Parson added that on the 200th anniversary, so very few people are going to get to live through that portion of our history. He said he thinks how much history is unique.

“We started off this Bicentennial tour in Hannibal, Missouri, and I'm just going to go walk through a little bit of the stuff we've had, but I want you to think of the history of our state, and I want you to think of “the impact that all these people have had,” Parson said. “Let me start off with Mark Twain, we're all pretty familiar with Mark Twain as we grew up, you don't go too much further down the road and you'll find Walt Disney and what kind of impact he had in our country. You go just a little further down the road, you'll go to general person's hometown, the highest ranking military officer ever in our country come from Missouri. We were down in Marshfield. The Hubble telescope, Mr. Hubble lived in Marshfield, Missouri, amended the Hubble telescope.

“Think what that's done for our space industry over the years. Not too far, if you go on the east side, you go where Daniel Boone lived. Daniel Boone, the only property he ever owned, was in Missouri, by Defiance, Missouri and brought his family here. And if you go up the road a little further, you'll go to White Haven, where Ulysses S Grant lived and met his wife and farmed here in Missouri. But when you think of the history of Missouri, you think of all the unique people that’s been in our lives and all the hardships we've been through. It's been tough in the last 20 months for all of us as they are going through in our country, but let me assure you this, if you look back on our history, we have had much worse problems we've had to deal with in our lifetimes.”

Parson said this is also the 150th anniversary of the mansion. While growing up in a town of 356 people, Parson said living in a mansion was never on his bucket list but has had the privilege of doing that.

Parson also asked the crowd if anybody knew who the first guest of the Missouri mansion was.

“The first guest we're here to celebrate history I figured everybody to know this,” Parson said. “I didn't know it even though they told me when I got there, George Armstrong Custer was the first guest in the mansion. The other thing is I think it's kind of unique about it because I was at Jesse James’ birthplace the other day. If you go to the first floor of the mansion, to the left, is the old governor's office. It’s also where Frank James turned himself in to the governor, who later pardoned him. Another interesting thing about Frank James is that right after he got pardoned, he went to Dexter, Missouri, to judge a horse racing event.”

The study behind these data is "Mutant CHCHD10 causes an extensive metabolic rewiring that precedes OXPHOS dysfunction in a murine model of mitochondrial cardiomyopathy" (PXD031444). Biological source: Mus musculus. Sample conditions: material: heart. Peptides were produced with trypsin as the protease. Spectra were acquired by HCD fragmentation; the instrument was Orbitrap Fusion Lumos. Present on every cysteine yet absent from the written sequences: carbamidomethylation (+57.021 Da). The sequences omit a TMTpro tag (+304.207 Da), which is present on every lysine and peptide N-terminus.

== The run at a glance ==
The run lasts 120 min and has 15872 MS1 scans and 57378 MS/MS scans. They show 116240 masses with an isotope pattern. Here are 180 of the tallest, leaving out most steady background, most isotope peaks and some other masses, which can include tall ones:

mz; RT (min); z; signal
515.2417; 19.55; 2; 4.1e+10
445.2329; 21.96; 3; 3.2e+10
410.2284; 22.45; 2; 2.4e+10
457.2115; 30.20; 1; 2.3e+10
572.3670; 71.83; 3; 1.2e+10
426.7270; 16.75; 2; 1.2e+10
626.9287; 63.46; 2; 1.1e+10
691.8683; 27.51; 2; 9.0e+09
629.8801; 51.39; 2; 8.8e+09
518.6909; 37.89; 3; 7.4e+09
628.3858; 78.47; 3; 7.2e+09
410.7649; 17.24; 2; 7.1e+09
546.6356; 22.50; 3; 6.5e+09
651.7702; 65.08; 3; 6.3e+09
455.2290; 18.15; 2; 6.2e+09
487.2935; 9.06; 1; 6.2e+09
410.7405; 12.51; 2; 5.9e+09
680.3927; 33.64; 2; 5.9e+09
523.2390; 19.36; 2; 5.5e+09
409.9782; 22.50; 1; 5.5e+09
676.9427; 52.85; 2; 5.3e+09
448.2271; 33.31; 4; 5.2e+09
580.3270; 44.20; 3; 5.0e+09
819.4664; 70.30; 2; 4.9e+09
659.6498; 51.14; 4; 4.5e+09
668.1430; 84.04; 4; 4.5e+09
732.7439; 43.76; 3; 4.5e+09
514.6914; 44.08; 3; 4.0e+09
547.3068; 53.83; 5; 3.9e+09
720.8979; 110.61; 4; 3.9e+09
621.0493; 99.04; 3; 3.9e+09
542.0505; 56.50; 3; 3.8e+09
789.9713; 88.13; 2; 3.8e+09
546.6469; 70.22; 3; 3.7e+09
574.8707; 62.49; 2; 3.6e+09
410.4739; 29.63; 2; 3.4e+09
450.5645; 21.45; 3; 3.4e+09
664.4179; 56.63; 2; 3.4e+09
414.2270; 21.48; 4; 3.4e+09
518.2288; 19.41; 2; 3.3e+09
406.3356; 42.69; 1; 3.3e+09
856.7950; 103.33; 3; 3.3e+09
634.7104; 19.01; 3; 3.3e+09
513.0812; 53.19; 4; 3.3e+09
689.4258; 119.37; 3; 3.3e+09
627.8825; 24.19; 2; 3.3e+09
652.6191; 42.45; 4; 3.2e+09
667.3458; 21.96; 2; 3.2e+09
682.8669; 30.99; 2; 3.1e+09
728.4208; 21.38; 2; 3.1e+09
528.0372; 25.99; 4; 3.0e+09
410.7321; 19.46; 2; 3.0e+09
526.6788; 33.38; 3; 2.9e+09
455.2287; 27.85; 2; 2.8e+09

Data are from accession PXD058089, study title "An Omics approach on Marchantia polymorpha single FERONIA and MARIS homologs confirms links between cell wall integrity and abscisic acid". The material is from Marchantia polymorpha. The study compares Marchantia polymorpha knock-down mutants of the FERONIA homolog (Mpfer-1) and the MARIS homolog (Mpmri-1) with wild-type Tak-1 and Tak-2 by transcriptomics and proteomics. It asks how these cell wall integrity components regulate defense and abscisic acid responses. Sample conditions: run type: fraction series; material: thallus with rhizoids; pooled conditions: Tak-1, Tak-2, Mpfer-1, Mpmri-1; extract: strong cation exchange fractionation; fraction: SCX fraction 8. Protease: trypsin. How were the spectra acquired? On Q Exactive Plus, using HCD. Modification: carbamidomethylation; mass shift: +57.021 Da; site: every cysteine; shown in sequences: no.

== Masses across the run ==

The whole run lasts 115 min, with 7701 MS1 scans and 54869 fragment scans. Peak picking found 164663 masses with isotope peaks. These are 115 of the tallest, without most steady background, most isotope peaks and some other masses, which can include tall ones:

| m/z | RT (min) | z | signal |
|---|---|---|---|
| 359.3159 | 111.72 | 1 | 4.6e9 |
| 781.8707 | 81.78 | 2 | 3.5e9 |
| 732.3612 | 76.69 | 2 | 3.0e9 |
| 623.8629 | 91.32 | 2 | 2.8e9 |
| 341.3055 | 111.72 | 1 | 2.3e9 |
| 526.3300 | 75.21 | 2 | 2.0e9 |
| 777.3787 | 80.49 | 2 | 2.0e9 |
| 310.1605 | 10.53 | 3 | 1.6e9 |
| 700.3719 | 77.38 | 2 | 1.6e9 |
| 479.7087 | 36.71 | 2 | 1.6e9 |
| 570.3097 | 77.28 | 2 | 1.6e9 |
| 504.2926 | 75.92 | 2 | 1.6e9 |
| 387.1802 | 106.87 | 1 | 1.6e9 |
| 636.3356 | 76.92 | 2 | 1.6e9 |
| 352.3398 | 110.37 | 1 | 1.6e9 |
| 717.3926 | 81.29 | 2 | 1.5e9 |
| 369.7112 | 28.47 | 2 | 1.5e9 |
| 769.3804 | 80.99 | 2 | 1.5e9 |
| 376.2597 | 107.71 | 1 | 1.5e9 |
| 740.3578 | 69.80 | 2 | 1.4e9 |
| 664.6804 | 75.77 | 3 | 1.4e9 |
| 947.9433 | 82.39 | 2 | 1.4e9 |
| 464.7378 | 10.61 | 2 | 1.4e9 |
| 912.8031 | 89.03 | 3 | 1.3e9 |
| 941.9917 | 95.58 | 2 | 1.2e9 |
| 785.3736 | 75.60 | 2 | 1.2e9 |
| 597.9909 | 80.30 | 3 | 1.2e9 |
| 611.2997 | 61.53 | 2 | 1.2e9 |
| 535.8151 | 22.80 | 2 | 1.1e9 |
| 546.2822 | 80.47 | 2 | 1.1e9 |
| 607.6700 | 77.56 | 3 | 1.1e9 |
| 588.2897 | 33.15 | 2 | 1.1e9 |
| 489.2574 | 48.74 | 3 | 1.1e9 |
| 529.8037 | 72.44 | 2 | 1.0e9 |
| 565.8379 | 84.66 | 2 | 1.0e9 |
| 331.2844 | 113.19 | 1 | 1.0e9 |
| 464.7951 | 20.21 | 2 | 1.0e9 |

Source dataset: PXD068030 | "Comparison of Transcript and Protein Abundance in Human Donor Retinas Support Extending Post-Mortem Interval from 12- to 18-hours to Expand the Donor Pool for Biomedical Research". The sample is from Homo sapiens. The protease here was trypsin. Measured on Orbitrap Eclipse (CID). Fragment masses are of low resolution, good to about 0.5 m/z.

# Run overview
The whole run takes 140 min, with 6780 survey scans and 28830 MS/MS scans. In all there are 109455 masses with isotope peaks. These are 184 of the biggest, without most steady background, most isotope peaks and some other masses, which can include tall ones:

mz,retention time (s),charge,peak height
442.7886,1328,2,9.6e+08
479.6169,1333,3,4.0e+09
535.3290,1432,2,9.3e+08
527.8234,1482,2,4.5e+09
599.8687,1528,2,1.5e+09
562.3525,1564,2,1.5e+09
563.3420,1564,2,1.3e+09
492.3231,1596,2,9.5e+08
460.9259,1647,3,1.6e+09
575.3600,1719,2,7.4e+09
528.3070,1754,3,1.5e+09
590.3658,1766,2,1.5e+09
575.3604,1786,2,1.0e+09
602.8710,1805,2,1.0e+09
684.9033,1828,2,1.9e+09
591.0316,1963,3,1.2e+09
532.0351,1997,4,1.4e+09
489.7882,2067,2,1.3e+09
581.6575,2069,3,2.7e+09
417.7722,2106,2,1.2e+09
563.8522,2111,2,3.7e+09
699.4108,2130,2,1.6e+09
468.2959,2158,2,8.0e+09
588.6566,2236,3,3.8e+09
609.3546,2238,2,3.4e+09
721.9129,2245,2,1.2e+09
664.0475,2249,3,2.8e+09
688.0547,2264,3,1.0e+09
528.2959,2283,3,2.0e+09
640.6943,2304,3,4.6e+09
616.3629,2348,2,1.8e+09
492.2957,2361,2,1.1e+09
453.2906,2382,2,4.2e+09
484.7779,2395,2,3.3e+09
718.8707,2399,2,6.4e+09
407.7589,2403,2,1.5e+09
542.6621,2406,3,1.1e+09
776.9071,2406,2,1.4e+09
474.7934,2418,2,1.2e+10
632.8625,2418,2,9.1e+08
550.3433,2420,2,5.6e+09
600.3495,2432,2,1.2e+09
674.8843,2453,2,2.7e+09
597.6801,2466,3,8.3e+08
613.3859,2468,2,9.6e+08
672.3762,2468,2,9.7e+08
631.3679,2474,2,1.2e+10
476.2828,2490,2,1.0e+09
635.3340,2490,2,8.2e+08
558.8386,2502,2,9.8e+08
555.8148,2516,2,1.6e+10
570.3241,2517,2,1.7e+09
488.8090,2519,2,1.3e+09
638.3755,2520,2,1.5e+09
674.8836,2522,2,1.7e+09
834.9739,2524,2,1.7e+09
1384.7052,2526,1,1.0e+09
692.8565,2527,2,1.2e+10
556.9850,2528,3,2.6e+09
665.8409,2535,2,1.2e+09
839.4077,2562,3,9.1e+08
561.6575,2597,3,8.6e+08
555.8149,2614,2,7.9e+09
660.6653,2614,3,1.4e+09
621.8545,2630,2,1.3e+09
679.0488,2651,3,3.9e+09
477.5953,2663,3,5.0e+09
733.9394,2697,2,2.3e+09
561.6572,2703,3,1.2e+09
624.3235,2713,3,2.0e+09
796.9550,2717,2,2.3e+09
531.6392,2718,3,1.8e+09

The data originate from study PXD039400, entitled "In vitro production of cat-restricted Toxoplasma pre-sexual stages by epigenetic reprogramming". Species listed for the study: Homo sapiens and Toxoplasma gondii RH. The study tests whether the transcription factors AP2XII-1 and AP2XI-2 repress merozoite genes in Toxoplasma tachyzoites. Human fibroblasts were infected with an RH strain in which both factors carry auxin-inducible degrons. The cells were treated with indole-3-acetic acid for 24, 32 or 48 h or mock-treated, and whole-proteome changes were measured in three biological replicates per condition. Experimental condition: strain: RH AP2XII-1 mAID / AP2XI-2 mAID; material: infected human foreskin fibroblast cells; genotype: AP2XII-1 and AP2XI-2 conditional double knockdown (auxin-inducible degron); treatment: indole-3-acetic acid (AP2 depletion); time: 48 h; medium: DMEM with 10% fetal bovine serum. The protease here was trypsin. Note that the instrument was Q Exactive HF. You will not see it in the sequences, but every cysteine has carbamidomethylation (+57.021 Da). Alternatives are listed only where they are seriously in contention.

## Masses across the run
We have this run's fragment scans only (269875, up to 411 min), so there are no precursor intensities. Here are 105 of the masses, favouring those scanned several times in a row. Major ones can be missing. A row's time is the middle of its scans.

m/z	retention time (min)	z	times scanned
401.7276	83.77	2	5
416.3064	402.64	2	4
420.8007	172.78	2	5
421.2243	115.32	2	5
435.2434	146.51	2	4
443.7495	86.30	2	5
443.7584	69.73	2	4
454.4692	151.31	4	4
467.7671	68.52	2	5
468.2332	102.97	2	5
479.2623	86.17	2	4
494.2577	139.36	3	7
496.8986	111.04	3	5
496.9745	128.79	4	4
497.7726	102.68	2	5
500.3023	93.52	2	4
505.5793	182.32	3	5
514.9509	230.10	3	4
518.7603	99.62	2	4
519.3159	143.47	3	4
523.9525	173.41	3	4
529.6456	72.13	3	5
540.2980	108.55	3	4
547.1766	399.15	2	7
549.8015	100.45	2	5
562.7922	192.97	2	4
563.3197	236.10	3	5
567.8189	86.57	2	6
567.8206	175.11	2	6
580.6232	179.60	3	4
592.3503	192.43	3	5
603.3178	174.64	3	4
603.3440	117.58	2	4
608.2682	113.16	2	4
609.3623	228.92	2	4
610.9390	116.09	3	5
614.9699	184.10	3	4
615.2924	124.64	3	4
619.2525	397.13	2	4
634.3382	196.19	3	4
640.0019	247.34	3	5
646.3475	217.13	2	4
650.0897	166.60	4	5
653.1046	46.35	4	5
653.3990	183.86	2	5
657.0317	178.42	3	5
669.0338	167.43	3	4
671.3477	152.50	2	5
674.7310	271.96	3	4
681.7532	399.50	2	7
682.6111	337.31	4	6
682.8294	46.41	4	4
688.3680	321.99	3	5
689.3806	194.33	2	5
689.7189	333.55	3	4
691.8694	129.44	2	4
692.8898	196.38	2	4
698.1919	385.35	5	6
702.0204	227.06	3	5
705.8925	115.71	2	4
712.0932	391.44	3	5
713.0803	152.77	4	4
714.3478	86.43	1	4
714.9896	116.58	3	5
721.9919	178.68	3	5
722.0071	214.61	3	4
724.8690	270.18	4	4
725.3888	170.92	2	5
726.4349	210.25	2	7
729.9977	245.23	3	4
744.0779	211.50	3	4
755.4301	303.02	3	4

Parson said this is why it’s so important for Boonville to be represented on September 18 during the Bicentennial Parade: to be a part of history.  He said the parade will showcase the history of Missouri, all the way from Lewis and Clark, the Civil War through the automobile times.

“We would love to have you have an entry,” Parson reiterated to the Boonville patrons. “The Clydesdale horses will be there that day in the parade. We will also have a war nurse that will be the Grand Marshal the parade. She can still wear her uniform. All of the counties and cities will be represented during the parade. That night, you will be also invited to the Bicentennial Ball that will happens for the first time outside. It'll be open to the public and there will be a fireworks display. There'll be music before the event. And If you are a little on the sports minded side of it, we will have all the world champion trophies of the St. Louis Cardinals, Kansas City Royals, Kansas City Chiefs, and the St. Louis Blues on display at the same time.”

Lastly, Parson the reason you're here today is because what somebody's done before you. He said your parents and grandparents gave you that opportunity to be here today.

“It’s our time to celebrate our 200 anniversary but more importantly, it is our time to make sure we pass down what's been passed down to us to make sure people know who Missourians are and why we're so important in this country,” Parson said. “That's the great honor about being the governor of the state of Missouri is that I get to represent you every day. No better folks than the people right here in Missouri. It is a honor and privilege to be the 57th Governor of the great state of Missouri. God bless and thank you for having us here today.”

After Parson’s speech, Boonville resident Roy Stevens presented the 57th Governor with a framed picture of the Katy Bridge with former Missouri Governor Jay Nixon in 2006. With a rainbow in the background of the Katy Bridge, Parson jokingly asked Stevens if Nixon made the rainbow happen.

“I want to make sure the former governor didn't get credit for that,” Parson said. “But you saved the bridge?”

Stevens replied, “We did.”

The rest is history as the old Katy Bridge still stands to the day waiting to be connected between the two counties from Cooper to Howard.